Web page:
The addition of an ETF to this mix isn't itself necessarily going to make a meaningful difference. Those more sanguine about the idea argue that PIMCO is likely agnostic about the channels through which its assets come and ask why it matters if the next billion in inflows come from an ETF or the traditional mutual fund. Rolling out an ETF at this point may simply be an effort on PIMCO's part to protect the flanks. That means providing an option for investors who want to be clients of the firm but have their own reasons for favoring ETFs and might otherwise take their dollars elsewhere. There's a compelling logic to the idea that, if the market begins to favor one structure over another, it makes sense for a money manager to offer that format unless there's something inherently wrong with it.
Looking Out for Number One
Skeptics see more self-interest at work. PIMCO has made clear aspirations for growth over the past couple of years, rolling out numerous funds as adjuncts to its fixed-income stable, starting up an equity management group from scratch, and even taking over the distribution and wholesaling functions for its funds from another Allianz subsidiary that had been responsible for those efforts.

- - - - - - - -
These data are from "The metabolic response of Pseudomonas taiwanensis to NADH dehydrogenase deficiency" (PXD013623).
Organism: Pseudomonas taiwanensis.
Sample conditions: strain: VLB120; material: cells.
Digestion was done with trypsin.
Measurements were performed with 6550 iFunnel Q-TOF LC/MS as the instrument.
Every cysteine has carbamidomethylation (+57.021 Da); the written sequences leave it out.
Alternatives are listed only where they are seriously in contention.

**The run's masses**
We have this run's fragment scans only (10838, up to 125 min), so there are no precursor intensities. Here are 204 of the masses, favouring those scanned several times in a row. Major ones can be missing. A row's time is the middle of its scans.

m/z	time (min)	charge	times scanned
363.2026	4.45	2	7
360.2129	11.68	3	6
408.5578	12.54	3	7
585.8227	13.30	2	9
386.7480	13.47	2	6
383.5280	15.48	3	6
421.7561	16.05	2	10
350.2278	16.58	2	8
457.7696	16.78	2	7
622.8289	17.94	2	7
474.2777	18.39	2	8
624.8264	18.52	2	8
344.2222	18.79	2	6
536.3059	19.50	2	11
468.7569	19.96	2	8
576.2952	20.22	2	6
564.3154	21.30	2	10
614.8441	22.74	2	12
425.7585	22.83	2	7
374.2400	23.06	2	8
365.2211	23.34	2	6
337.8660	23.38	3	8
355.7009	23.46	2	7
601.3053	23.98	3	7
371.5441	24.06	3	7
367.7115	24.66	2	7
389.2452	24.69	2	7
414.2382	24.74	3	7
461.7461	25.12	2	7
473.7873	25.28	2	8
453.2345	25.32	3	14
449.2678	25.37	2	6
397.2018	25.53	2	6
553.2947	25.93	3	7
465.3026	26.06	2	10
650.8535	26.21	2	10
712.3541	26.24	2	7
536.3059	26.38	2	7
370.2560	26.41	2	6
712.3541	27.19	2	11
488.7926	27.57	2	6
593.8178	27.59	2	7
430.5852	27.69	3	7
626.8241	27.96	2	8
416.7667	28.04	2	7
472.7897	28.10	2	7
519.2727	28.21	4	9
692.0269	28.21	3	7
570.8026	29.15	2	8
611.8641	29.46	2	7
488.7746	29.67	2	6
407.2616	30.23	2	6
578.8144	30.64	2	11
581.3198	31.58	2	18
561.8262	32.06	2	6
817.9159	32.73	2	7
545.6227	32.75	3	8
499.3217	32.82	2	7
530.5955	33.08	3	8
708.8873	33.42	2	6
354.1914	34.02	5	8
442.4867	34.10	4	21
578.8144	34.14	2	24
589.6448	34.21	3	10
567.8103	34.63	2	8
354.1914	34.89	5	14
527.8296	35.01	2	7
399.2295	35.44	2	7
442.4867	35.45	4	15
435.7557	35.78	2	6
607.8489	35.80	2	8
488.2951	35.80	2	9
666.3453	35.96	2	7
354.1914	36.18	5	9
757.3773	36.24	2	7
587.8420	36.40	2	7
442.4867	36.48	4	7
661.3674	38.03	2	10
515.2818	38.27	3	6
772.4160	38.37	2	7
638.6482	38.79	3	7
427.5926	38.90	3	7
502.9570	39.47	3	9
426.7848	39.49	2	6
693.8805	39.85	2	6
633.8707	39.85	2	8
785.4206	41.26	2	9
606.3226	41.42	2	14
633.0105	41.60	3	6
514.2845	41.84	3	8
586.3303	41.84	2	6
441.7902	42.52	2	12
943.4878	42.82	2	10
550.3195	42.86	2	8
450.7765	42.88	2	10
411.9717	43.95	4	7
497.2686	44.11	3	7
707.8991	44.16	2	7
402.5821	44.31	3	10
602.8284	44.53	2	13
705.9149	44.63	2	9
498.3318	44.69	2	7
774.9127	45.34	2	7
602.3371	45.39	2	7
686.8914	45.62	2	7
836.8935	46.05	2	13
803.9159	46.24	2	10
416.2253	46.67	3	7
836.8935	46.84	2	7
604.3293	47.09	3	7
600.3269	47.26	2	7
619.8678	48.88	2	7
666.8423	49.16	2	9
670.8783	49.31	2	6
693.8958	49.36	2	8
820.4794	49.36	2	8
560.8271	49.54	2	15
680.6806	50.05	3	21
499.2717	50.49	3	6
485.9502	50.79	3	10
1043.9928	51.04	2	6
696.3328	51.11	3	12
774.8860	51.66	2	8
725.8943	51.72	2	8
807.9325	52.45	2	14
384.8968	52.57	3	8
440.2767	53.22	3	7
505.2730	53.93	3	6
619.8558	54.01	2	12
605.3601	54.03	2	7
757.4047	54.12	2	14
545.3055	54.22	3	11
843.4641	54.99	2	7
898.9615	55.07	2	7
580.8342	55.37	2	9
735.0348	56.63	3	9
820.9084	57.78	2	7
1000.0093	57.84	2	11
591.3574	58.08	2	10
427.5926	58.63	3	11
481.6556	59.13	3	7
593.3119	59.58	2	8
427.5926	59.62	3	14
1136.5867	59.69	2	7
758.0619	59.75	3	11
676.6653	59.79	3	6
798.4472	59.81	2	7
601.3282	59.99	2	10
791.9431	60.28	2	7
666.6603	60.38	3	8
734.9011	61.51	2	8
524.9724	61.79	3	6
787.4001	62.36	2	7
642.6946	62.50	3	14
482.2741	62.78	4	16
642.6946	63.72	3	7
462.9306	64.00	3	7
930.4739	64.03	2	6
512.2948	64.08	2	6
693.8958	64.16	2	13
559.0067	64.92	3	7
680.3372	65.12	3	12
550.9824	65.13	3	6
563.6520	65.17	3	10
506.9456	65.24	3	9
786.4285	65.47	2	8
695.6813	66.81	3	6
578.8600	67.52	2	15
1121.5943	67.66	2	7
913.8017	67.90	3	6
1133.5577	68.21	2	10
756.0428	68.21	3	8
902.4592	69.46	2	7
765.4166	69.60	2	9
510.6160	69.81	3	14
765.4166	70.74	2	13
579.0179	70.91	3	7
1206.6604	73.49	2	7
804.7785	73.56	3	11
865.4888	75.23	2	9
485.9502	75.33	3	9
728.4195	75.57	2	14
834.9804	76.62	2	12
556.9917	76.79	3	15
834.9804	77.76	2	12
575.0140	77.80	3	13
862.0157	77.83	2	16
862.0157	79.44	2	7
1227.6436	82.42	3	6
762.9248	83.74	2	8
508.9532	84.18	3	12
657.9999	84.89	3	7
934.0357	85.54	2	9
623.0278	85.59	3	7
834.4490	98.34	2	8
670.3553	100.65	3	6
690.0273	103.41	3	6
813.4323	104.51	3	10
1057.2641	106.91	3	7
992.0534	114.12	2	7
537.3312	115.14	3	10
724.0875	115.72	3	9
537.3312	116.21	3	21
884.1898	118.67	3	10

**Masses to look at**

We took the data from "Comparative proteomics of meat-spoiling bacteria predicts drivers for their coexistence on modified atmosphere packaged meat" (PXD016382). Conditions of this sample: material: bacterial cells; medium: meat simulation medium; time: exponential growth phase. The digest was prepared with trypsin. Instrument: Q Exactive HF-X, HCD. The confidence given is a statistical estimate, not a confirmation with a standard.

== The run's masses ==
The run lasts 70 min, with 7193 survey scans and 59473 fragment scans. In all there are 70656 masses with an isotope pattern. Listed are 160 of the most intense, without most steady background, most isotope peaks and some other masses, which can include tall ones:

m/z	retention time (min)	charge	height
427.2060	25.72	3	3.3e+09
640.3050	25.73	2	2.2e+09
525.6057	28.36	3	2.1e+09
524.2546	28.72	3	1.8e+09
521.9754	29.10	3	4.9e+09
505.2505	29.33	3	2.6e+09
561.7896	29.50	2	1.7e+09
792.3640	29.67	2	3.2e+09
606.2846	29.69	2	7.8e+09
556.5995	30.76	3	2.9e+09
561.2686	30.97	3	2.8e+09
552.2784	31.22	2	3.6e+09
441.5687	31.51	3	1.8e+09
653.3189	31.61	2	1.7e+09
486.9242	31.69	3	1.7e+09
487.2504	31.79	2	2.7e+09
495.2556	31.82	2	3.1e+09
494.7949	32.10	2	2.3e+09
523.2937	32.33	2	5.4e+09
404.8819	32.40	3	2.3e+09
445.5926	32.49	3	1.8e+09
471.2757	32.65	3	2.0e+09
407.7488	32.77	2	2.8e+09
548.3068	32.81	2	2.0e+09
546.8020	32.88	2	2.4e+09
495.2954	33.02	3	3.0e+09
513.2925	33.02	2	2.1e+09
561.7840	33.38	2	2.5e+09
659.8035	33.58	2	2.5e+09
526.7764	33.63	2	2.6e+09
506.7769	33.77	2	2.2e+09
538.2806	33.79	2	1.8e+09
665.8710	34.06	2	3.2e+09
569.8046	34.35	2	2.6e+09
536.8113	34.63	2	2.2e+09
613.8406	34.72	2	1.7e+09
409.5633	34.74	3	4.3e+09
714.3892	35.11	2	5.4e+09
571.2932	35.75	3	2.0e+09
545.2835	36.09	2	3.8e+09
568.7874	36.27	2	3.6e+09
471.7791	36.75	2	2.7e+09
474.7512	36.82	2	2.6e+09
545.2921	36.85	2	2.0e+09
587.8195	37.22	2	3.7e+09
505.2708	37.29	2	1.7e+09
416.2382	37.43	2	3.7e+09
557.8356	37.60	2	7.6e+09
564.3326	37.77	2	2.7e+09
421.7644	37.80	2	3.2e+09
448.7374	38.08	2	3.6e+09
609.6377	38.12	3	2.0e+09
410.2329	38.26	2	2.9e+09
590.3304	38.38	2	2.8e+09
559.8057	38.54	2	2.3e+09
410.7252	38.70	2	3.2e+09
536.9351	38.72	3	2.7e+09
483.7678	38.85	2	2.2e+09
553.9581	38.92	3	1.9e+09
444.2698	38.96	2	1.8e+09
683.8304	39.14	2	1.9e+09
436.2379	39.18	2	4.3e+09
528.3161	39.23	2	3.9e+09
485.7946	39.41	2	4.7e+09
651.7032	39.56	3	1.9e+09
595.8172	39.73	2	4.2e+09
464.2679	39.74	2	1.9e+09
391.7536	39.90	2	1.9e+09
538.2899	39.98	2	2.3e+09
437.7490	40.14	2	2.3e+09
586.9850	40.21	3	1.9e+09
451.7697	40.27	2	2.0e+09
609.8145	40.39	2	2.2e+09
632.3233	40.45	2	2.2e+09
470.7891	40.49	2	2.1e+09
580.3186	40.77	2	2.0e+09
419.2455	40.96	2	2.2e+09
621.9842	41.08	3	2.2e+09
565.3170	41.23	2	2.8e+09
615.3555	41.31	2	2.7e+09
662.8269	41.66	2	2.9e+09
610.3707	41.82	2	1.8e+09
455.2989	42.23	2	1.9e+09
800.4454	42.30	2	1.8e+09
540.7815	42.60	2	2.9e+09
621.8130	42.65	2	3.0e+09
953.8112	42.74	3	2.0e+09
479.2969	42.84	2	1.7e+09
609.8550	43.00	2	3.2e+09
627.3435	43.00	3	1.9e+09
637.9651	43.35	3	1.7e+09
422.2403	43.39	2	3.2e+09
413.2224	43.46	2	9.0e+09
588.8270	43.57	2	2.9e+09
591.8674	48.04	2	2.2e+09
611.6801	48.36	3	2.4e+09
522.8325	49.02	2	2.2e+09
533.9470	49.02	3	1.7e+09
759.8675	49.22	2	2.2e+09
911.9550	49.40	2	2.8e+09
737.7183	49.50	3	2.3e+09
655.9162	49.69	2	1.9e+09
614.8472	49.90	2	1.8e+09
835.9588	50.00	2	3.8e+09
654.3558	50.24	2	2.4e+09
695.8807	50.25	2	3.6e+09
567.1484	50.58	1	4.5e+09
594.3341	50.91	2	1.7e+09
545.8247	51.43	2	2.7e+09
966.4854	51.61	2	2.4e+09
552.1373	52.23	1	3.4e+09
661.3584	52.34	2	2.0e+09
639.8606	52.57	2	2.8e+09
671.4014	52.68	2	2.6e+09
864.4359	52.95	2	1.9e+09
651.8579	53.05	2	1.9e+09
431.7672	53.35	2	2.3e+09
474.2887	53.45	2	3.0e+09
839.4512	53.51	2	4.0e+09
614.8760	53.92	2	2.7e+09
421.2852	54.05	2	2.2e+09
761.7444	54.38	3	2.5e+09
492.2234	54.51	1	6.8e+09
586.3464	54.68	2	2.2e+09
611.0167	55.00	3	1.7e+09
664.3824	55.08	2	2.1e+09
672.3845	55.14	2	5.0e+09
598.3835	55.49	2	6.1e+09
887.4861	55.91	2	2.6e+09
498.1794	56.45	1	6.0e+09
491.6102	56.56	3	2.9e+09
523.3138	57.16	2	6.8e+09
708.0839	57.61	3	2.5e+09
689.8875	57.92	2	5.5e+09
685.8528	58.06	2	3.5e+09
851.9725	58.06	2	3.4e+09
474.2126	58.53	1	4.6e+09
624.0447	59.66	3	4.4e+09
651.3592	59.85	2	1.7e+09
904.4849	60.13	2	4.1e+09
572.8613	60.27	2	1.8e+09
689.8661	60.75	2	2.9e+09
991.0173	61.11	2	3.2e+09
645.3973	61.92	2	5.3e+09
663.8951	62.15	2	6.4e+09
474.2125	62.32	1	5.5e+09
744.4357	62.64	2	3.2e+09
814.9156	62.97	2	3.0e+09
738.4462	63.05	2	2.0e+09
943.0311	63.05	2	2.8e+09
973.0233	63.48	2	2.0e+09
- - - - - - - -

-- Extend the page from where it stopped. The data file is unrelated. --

Those who see little altruism in PIMCO's motives argue against viewing its ETF rollout as any kind of principled crusade to fight against the prevalent mutual-distribution model. If that was PIMCO's real goal, the firm could have simply made adjustments to its share-class structure and fee combinations and perhaps used its heft to put direct pressure on fund supermarket platforms to lower their own share of the take.
In fact, what's so troubling if one accepts this line of reasoning is the combined picture--new "products," unrealistic investor expectations, high fees, marketing muscle, and rapid growth. In managing those without hurting investors, PIMCO has thus far been a nearly lone exception to an otherwise nearly immutable rule. It's almost impossible to grow that much, and that fast, in the business of money management, however, without placing your own interests in front of your clients'.
Karen Dolan, director of fund analysis, contributed to this column.